Short Passages Comprehension - XI

Please study carefully the comprehension given below. The passages is followed by a set of questions choose the best answer to each question.

Alleviation of rural poverty has been one of the primary objectives of planned development in India. Ever since the inception of planning, the polices and the programmes have been designed and redesigned with this aim. The problem of rural poverty was brought into a sharper focus during the Sixth Plan. The Seventh Plan too emphasised growth with social justice. It was realised that a sustainable strategy of poverty alleviation has to be based on increasing the productive employment opportunities in the process of growth itself.
However, to the extent the process of growth bypasses some sections of population, it is necessary to formulate specific poverty alleviation programmes for generation of a certain minimum level of income for the rural poor. Rural development implies both the economic betterment of people as well as greater social transformation. Increased participation of people in the rural development process, decentralisation of planning, better enforcement of land reforms and greater access to credit and inputs go a long way in prospects for economic development improvements in health, education drinking water, energy supply sanitation and housing coupled with attitudinal changes also facilitate their social development.
Rural poverty is inextricably linked with low rural productivity and unemployment, including underemployment. Hence, it is imperative to improve productivity and increase employment in rural areas. Moreover, more employment needs to be generated at higher levels of productivity in order to generate higher output. Employment at miserably low levels of productivity and incomes is already a problem of far greater magnitude than unemployment as such. It is estimated that in 1987-88 the rate of unemployment was only 3% and inclusive of the underemployed, it was around 5%.
As per the currently used methodology in the Planning Commission, poverty for the same year was estimated to be 30%. This demonstrates that even though a large proportion of the rural population was working’ it was difficult for them to eke out a living even at subsistence levels from it. It is true that there has been a considerable decline in the incidence of rural poverty over time. In terms of absolute numbers of poor, the decline has been much less. While this can be attributed to the demographic factor, the fact remains that after 40 years of planned development about 200 million are still poor in rural India. <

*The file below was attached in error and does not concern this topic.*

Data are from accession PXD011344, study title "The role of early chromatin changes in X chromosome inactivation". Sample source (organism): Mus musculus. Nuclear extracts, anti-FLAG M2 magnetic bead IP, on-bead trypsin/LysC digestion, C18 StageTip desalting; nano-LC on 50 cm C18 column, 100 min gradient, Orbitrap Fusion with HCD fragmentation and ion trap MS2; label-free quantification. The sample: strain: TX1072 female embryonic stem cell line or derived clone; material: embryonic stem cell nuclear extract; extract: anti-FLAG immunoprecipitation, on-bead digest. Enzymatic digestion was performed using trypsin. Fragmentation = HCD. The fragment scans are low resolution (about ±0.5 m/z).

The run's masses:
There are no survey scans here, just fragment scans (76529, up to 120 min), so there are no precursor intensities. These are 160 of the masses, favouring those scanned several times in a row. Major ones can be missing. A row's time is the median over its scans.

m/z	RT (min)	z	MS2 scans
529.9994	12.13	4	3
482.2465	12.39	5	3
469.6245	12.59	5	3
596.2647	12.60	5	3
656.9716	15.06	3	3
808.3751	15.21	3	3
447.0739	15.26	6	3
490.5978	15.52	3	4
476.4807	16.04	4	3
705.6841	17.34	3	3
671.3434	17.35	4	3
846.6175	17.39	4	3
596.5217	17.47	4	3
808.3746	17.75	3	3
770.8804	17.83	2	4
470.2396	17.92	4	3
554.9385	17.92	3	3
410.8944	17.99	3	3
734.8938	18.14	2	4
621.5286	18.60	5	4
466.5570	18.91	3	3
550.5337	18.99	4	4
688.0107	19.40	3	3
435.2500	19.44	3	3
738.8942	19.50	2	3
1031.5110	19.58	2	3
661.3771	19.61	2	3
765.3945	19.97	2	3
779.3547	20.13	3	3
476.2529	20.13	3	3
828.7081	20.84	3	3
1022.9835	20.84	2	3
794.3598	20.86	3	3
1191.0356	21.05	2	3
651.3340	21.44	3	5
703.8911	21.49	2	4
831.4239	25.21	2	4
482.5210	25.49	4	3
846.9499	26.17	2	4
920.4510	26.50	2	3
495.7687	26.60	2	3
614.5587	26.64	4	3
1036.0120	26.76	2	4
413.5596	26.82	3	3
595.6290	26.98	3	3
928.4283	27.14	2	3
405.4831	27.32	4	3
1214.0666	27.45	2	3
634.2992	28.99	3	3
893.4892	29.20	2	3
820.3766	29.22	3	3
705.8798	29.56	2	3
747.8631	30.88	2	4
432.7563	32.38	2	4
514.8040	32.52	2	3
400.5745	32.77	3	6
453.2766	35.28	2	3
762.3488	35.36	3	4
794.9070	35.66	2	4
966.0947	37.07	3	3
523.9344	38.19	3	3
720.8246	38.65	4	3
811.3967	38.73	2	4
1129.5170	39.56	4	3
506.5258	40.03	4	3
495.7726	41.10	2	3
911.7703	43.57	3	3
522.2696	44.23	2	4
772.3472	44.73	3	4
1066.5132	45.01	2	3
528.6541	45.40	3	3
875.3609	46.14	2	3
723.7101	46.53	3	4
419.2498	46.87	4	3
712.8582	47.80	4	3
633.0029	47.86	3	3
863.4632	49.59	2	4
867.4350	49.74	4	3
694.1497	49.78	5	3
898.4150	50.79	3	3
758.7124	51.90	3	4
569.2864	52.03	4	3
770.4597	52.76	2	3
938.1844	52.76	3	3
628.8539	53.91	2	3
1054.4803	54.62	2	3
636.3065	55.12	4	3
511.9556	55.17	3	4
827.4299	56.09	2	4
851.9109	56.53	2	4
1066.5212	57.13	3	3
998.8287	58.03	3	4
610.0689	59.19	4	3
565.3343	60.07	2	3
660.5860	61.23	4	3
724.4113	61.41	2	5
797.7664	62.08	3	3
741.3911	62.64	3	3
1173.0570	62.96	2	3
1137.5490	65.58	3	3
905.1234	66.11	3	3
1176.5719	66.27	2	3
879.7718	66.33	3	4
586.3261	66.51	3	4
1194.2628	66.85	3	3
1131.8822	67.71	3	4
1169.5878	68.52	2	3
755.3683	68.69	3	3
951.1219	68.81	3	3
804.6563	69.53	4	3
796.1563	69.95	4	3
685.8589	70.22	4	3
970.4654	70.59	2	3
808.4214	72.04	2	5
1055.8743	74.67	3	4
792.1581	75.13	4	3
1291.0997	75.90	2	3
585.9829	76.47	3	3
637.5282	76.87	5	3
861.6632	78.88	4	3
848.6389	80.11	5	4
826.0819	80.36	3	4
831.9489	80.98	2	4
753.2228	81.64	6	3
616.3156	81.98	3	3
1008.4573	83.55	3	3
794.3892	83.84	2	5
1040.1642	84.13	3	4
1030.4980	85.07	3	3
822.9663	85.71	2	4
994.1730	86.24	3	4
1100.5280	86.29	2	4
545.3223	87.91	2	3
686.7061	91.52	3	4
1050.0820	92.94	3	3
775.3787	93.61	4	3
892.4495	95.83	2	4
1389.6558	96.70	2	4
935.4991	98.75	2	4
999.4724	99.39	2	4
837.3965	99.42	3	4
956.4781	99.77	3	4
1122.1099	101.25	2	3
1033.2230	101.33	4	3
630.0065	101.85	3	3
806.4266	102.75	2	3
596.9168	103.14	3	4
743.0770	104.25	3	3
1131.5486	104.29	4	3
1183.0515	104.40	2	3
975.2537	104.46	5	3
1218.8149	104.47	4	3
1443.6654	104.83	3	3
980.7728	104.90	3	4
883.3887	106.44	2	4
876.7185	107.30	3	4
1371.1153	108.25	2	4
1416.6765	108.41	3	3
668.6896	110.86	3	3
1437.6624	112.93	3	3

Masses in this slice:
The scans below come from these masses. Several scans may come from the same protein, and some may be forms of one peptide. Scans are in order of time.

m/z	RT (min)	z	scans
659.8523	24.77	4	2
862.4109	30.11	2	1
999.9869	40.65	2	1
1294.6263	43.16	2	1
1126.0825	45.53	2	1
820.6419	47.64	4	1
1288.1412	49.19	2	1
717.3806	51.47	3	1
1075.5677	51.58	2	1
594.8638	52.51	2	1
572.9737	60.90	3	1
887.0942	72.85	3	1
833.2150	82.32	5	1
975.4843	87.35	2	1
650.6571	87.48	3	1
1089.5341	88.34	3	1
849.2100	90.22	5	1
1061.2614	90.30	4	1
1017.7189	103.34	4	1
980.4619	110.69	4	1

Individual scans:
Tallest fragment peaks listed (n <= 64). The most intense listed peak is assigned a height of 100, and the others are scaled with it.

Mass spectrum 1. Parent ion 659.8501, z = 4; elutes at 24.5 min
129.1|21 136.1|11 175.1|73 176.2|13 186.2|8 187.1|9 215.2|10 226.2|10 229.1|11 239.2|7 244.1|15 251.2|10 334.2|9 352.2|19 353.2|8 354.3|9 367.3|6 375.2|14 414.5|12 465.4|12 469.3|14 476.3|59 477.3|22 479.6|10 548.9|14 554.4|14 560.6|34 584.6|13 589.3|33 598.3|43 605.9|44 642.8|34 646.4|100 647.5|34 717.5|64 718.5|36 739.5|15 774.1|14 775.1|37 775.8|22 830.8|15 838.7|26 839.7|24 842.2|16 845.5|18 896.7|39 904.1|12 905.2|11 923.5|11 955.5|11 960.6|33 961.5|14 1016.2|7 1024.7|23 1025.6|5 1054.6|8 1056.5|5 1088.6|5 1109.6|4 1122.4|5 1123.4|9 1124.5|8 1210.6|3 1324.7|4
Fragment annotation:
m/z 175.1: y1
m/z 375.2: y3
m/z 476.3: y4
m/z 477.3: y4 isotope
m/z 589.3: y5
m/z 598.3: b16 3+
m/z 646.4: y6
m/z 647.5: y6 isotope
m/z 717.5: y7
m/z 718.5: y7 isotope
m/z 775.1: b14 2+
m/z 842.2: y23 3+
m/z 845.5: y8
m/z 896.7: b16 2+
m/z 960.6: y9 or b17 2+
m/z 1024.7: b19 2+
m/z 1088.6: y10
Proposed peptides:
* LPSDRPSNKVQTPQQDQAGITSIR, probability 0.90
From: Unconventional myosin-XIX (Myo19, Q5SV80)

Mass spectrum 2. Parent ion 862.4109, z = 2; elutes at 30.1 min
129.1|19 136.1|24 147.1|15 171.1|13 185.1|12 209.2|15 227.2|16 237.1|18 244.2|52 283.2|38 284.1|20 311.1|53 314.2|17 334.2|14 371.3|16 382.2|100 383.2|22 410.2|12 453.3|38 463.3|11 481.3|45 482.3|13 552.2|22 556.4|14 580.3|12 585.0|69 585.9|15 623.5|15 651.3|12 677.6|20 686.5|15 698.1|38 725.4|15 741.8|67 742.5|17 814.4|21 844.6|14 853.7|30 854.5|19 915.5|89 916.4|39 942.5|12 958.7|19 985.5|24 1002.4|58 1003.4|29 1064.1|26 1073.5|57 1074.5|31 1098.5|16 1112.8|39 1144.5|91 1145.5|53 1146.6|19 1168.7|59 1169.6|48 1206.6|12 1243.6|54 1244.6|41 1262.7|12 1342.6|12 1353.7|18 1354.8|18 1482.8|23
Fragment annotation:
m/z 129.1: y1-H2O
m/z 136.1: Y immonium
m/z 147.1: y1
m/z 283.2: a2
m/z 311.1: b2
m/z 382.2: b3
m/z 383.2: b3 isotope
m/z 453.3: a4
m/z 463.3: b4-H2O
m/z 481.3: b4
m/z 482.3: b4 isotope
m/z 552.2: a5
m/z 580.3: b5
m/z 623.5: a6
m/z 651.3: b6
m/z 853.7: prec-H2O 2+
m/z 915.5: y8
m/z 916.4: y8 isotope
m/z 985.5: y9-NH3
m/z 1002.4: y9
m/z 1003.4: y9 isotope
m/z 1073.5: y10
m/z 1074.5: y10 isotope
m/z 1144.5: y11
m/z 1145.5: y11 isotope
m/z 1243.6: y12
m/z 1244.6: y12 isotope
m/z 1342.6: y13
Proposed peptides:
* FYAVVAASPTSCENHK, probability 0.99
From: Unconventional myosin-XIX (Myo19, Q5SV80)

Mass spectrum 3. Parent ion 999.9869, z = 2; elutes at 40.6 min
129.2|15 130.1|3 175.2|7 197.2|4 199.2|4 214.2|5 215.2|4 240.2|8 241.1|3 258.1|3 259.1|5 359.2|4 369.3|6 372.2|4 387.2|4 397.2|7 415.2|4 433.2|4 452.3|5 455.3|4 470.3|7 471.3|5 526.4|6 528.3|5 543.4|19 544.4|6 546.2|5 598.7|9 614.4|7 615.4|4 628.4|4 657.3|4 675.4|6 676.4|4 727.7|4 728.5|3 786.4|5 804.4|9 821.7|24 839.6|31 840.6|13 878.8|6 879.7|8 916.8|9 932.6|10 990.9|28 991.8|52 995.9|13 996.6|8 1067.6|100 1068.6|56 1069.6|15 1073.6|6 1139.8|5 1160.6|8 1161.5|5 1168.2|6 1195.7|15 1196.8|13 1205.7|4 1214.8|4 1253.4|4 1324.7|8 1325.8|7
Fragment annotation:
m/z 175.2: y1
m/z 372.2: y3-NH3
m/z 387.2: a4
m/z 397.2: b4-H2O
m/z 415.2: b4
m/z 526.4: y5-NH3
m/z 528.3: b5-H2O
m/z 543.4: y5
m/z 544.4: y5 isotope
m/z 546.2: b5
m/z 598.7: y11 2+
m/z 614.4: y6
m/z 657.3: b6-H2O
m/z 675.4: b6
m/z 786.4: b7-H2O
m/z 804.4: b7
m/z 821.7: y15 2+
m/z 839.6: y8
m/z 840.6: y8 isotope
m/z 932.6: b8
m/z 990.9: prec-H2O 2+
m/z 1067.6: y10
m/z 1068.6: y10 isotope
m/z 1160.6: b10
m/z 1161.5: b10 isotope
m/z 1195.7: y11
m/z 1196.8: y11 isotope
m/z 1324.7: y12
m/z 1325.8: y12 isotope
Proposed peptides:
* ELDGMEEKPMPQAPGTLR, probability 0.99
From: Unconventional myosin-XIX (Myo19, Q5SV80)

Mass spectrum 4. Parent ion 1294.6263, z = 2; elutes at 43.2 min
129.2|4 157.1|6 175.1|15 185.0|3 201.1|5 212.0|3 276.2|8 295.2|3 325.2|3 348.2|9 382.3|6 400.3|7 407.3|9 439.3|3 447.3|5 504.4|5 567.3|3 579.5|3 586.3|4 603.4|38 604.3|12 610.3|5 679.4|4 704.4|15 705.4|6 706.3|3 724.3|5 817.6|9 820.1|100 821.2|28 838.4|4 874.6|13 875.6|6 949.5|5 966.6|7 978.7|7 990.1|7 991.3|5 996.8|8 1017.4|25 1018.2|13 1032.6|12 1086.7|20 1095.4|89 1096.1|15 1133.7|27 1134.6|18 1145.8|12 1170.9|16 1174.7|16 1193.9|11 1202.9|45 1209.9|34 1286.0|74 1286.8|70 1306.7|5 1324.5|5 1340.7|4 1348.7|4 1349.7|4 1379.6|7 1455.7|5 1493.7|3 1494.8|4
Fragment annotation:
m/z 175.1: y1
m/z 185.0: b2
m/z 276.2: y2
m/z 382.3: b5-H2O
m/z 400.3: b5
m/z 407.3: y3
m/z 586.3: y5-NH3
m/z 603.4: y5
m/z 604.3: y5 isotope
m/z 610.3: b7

Ques 1. According to the passage, rural poverty is associated with which of the following one or more factors?
(1) Want of effectiveness of productive efforts.
(2) Dearth of employment opportunities.
(3) Better sanitation and housing facilities.
(a) Only 1
(b) Only 2
(c) Only 3
(d) 1 and 2
(e) 2 and 3

Ques 2. Which of the following statements is/are true in the context of the passage?
1. There has been a significant increase in the number of the rural poor.
2. Before the Sixth Plan, the policies regarding alleviation of rural poverty were almost nonexistent.
3. Social change coupled with financial upliftment is implied in rural development.
(a) Only 1
(b) Only 2
(c) Only 3
(d) 1 and 2
(e) 1 and 3

Ques 3. Under which of the following circumstances is employment a greater problem than unemployment?
(a) There cannot be such circumstances
(b) In rural areas where employment opportunities are less
(c) In urban areas where sanitary conditions are subnormal
(d) In areas where magnitude of unemployment is more serious
(e) None of the above

Ques 4. Which of the following is not mentioned in the passage as an important factor for rural development?
(a) Better enforcement of land reforms
(b) Greater access of credit and inputs
(c) Transferring planning from central to local authorities
(d) Involvement of rural folk in the development process
(e) Enhancing production in the various new industries in rural areas

Ques 5. The passage deals mainly with . . . . . . . . . .
(a) the shortcomings in the implementation of poverty alleviation
(b) improvement in industrial growth strategies
(c) alleviation of rural poverty
(d) methodology of Planning Commission
(e) the growth rate of unemployment

Ques 6. Which of the following necessitates formulation of specific poverty alleviation programmes?
(a) Certain sections are not covered in the process of growth
(b) The sharper focus given in the Sixth Plan
(c) Extension of social justice to rural areas
(d) To keep the rural population outside the periphery of growth
(e) None of the above

Ques 7. Which of the following inferences can be drawn from the passage?
(a) The number of the rural poor people in India is quite substantial
(b) The development activities during the past 40 years had all been futile
(c) Alleviation of rural poverty needs a strong political will
(d) The unemployment situation in the country has been worsening year after year
(e) None of the above

Ques 8. What is the desired probable impact of formulation of specific poverty alleviation programmes?
(a) Provision of good sanitation and housing for the rural poor
(b) Ensuring certain minium income for the rural poor
(c) Change in attitude of the rural masses
(d) Increased involvement of the rural people in developmental activities
(e) None of the above

Ques 9. Which one or more of the following statements show/shows a striking paradox?
1. In 1987-88, the rate of unemployment was only 3% and inclusive of underemployment it was 5%.
2. Unemployment together with underemployment was 5 % whereas the poverty was 30%.
3. More employment needs to be generated at higher levels of productivity in order to generate higher output.
(a) Only 1
(b) Only 2
(c) Only 3
(d) 1 and 2
(e) 2 and 3

Answers :
(1) (a), (2) (c), (3) (d), (4) (a), (5) (b), (6) (b), (7) (c), (8) (b), (9) (c).